Here's another video, focusing on how the pieces move on conveyer belts (running at slow speed so puny humans can follow). You can also see the air jets in action:

In an email interview, Mattheij told Mental Floss that the system currently sorts LEGO bricks into more than 50 categories. It can also be run in a color-sorting mode to bin the parts across 12 color groups. (Thus at present you'd likely do a two-pass sort on the bricks: once for shape, then a separate pass for color.) He continues to refine the system, with a focus on making its recognition abilities faster. At some point down the line, he plans to make the software portion open source. You're on your own as far as building conveyer belts, bins, and so forth.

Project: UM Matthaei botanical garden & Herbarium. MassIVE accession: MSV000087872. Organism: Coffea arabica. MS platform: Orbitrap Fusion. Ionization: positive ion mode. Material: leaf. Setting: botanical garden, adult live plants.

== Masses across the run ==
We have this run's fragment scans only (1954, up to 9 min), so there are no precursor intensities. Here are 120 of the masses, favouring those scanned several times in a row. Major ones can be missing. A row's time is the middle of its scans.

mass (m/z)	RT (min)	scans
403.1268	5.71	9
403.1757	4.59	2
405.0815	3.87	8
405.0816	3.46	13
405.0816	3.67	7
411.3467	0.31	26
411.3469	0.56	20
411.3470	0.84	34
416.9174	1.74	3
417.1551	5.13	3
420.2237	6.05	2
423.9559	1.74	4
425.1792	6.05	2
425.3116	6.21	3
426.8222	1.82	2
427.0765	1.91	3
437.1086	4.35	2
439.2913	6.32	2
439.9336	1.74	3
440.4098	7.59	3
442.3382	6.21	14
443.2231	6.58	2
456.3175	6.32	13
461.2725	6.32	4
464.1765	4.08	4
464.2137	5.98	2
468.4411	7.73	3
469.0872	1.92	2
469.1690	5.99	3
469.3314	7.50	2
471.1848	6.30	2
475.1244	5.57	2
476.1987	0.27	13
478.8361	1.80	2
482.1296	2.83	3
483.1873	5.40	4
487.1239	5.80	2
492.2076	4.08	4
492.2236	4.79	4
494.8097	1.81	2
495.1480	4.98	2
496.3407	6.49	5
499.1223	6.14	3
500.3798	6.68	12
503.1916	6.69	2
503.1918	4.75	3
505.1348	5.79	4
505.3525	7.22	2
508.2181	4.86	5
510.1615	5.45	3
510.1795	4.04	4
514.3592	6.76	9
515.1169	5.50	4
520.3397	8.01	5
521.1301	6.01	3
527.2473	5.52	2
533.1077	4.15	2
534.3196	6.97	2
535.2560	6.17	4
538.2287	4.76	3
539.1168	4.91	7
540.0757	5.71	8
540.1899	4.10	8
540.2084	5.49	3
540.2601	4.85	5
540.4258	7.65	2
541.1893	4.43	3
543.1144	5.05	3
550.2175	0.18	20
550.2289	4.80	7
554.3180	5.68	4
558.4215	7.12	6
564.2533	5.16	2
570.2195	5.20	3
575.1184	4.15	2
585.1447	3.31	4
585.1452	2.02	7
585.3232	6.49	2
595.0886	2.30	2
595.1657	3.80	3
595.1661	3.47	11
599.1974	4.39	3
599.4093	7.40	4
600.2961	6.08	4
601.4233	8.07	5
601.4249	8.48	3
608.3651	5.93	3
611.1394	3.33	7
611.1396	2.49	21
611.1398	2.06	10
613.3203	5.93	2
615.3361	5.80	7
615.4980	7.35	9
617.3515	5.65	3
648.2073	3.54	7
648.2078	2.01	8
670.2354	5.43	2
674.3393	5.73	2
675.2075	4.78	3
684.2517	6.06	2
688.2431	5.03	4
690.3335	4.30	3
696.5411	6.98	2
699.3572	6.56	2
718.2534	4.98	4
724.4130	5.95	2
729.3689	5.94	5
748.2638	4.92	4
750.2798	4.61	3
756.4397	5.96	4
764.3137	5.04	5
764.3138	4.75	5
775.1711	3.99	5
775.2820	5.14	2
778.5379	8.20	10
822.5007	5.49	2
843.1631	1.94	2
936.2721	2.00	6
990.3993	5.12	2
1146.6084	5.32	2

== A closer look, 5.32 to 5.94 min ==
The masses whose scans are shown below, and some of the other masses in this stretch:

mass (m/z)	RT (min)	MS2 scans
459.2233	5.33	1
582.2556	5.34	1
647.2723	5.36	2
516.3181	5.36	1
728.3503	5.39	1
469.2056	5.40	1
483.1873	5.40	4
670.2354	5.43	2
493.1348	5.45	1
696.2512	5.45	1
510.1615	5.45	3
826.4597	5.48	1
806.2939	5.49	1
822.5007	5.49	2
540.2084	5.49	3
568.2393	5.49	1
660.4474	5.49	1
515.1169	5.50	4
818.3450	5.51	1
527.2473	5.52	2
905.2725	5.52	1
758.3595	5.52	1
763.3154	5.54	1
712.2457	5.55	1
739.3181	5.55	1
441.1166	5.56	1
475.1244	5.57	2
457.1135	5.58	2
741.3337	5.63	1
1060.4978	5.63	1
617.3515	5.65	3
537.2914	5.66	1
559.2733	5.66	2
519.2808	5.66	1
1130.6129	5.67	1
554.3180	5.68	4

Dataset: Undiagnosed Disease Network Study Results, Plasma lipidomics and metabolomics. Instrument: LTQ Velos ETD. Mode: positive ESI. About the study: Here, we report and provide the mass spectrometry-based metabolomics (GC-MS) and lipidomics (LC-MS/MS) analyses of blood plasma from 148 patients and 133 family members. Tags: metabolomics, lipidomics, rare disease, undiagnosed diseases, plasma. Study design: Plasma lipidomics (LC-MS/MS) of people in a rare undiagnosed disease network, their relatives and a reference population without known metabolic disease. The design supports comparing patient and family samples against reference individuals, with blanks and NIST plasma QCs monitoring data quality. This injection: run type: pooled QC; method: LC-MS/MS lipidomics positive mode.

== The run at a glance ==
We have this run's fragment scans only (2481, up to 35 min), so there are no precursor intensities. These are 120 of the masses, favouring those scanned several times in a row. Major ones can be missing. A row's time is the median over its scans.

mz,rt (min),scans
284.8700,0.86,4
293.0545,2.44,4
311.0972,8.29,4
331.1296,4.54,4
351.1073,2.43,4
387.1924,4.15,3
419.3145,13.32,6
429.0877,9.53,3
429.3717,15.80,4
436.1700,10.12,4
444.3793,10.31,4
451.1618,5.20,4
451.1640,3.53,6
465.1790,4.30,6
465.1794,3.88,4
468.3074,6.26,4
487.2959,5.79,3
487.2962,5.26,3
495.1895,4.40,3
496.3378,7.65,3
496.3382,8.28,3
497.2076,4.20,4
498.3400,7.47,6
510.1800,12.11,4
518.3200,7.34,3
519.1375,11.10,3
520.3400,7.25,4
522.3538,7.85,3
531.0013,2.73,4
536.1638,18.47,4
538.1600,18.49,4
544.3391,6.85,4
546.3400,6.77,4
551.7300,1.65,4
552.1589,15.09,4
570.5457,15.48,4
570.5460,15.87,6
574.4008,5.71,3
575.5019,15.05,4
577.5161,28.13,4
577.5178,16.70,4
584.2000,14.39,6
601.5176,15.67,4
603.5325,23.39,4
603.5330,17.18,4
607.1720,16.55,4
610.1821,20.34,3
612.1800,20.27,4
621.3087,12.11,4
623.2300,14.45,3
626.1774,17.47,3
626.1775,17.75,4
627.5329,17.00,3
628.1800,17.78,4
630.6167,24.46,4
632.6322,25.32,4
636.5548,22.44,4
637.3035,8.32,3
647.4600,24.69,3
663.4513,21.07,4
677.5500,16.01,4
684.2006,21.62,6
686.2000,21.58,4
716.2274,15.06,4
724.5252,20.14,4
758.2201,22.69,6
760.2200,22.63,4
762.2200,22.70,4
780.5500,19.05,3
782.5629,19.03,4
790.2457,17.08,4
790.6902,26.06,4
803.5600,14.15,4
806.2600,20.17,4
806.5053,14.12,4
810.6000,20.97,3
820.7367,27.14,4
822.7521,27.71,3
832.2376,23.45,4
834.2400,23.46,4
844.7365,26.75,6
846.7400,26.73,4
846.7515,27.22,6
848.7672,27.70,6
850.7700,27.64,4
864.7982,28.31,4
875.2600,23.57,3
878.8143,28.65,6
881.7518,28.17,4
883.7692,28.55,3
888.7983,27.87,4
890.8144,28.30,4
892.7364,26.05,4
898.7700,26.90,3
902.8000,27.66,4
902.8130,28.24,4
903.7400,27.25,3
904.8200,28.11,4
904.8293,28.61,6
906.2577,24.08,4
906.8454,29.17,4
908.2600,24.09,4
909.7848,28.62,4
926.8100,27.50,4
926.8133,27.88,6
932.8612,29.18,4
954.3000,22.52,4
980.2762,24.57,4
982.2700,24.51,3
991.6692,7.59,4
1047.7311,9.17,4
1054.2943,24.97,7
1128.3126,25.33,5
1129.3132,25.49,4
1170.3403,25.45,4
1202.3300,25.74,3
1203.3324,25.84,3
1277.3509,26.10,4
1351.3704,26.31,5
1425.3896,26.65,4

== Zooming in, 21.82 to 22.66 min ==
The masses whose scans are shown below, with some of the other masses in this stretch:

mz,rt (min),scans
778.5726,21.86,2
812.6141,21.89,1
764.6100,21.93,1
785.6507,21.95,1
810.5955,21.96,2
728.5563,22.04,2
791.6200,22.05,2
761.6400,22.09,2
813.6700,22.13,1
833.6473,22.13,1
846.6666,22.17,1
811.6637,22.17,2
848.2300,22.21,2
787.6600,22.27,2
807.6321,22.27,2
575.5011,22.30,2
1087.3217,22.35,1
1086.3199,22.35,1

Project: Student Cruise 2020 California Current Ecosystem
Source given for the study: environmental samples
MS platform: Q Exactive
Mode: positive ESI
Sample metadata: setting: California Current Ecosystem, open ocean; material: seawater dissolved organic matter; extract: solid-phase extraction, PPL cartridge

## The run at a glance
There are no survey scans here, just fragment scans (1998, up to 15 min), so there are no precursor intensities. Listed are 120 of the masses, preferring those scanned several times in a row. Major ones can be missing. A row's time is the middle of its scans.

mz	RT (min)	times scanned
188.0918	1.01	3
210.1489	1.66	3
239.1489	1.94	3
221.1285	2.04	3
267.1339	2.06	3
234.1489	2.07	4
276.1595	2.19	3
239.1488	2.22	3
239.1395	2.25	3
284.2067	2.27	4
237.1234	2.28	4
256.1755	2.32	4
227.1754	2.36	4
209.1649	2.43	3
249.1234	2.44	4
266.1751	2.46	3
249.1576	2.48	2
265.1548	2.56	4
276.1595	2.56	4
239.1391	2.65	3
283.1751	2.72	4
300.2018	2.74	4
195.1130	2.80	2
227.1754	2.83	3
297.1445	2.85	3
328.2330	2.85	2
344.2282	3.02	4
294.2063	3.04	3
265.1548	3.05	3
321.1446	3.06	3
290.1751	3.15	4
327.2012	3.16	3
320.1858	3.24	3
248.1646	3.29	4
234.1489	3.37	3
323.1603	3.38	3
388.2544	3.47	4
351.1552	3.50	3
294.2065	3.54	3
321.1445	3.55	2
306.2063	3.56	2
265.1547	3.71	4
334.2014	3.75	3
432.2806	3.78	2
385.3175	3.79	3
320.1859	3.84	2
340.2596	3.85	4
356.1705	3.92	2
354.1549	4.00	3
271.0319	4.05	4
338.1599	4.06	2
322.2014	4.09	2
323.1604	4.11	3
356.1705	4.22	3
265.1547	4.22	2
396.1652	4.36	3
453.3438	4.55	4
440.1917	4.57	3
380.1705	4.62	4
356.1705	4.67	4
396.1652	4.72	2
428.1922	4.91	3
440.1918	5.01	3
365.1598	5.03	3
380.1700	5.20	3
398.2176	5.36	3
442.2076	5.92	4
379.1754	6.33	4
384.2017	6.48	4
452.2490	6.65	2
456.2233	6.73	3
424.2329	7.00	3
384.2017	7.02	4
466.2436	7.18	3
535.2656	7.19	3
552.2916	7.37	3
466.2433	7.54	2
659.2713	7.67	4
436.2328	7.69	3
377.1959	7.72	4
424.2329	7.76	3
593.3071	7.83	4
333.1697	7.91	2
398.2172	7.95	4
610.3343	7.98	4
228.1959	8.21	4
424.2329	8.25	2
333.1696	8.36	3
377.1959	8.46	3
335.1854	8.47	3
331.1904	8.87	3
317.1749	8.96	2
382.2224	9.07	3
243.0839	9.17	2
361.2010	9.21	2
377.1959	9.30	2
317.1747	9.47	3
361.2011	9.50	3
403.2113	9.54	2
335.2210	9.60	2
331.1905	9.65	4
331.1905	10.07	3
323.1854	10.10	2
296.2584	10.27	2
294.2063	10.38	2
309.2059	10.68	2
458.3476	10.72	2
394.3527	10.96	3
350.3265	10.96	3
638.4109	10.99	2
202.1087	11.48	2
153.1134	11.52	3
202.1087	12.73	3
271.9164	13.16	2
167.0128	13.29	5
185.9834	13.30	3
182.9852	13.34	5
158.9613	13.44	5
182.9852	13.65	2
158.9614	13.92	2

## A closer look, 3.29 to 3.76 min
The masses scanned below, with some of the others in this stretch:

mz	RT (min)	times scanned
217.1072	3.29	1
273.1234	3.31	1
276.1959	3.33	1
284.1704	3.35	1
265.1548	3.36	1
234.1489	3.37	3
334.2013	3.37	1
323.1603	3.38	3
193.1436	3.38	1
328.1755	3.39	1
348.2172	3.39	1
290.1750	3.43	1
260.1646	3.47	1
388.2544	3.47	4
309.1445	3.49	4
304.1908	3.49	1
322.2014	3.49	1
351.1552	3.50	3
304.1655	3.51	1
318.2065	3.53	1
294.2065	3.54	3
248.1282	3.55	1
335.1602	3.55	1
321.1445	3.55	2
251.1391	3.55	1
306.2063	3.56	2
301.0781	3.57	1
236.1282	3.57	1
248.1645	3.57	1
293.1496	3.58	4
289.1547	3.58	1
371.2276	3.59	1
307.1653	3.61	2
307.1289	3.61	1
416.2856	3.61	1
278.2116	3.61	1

Check out Mattheij's writeup in two parts for more information. It starts with an overview of the story, followed up with a deep dive on the software. He's also tweeting about the project (among other things). And if you look around a bit, you'll find bulk LEGO brick auctions online—it's definitely a thing!

Original image
quiz
arrow
Name the Author Based on the Character
May 23, 2017
Original image
SECTIONS
BIG QUESTIONS
BIG QUESTIONS
WEATHER WATCH
BE THE CHANGE
JOB SECRETS
QUIZZES
WORLD WAR 1
SMART SHOPPING
STONES, BONES, & WRECKS
#TBT
THE PRESIDENTS
WORDS
RETROBITUARIES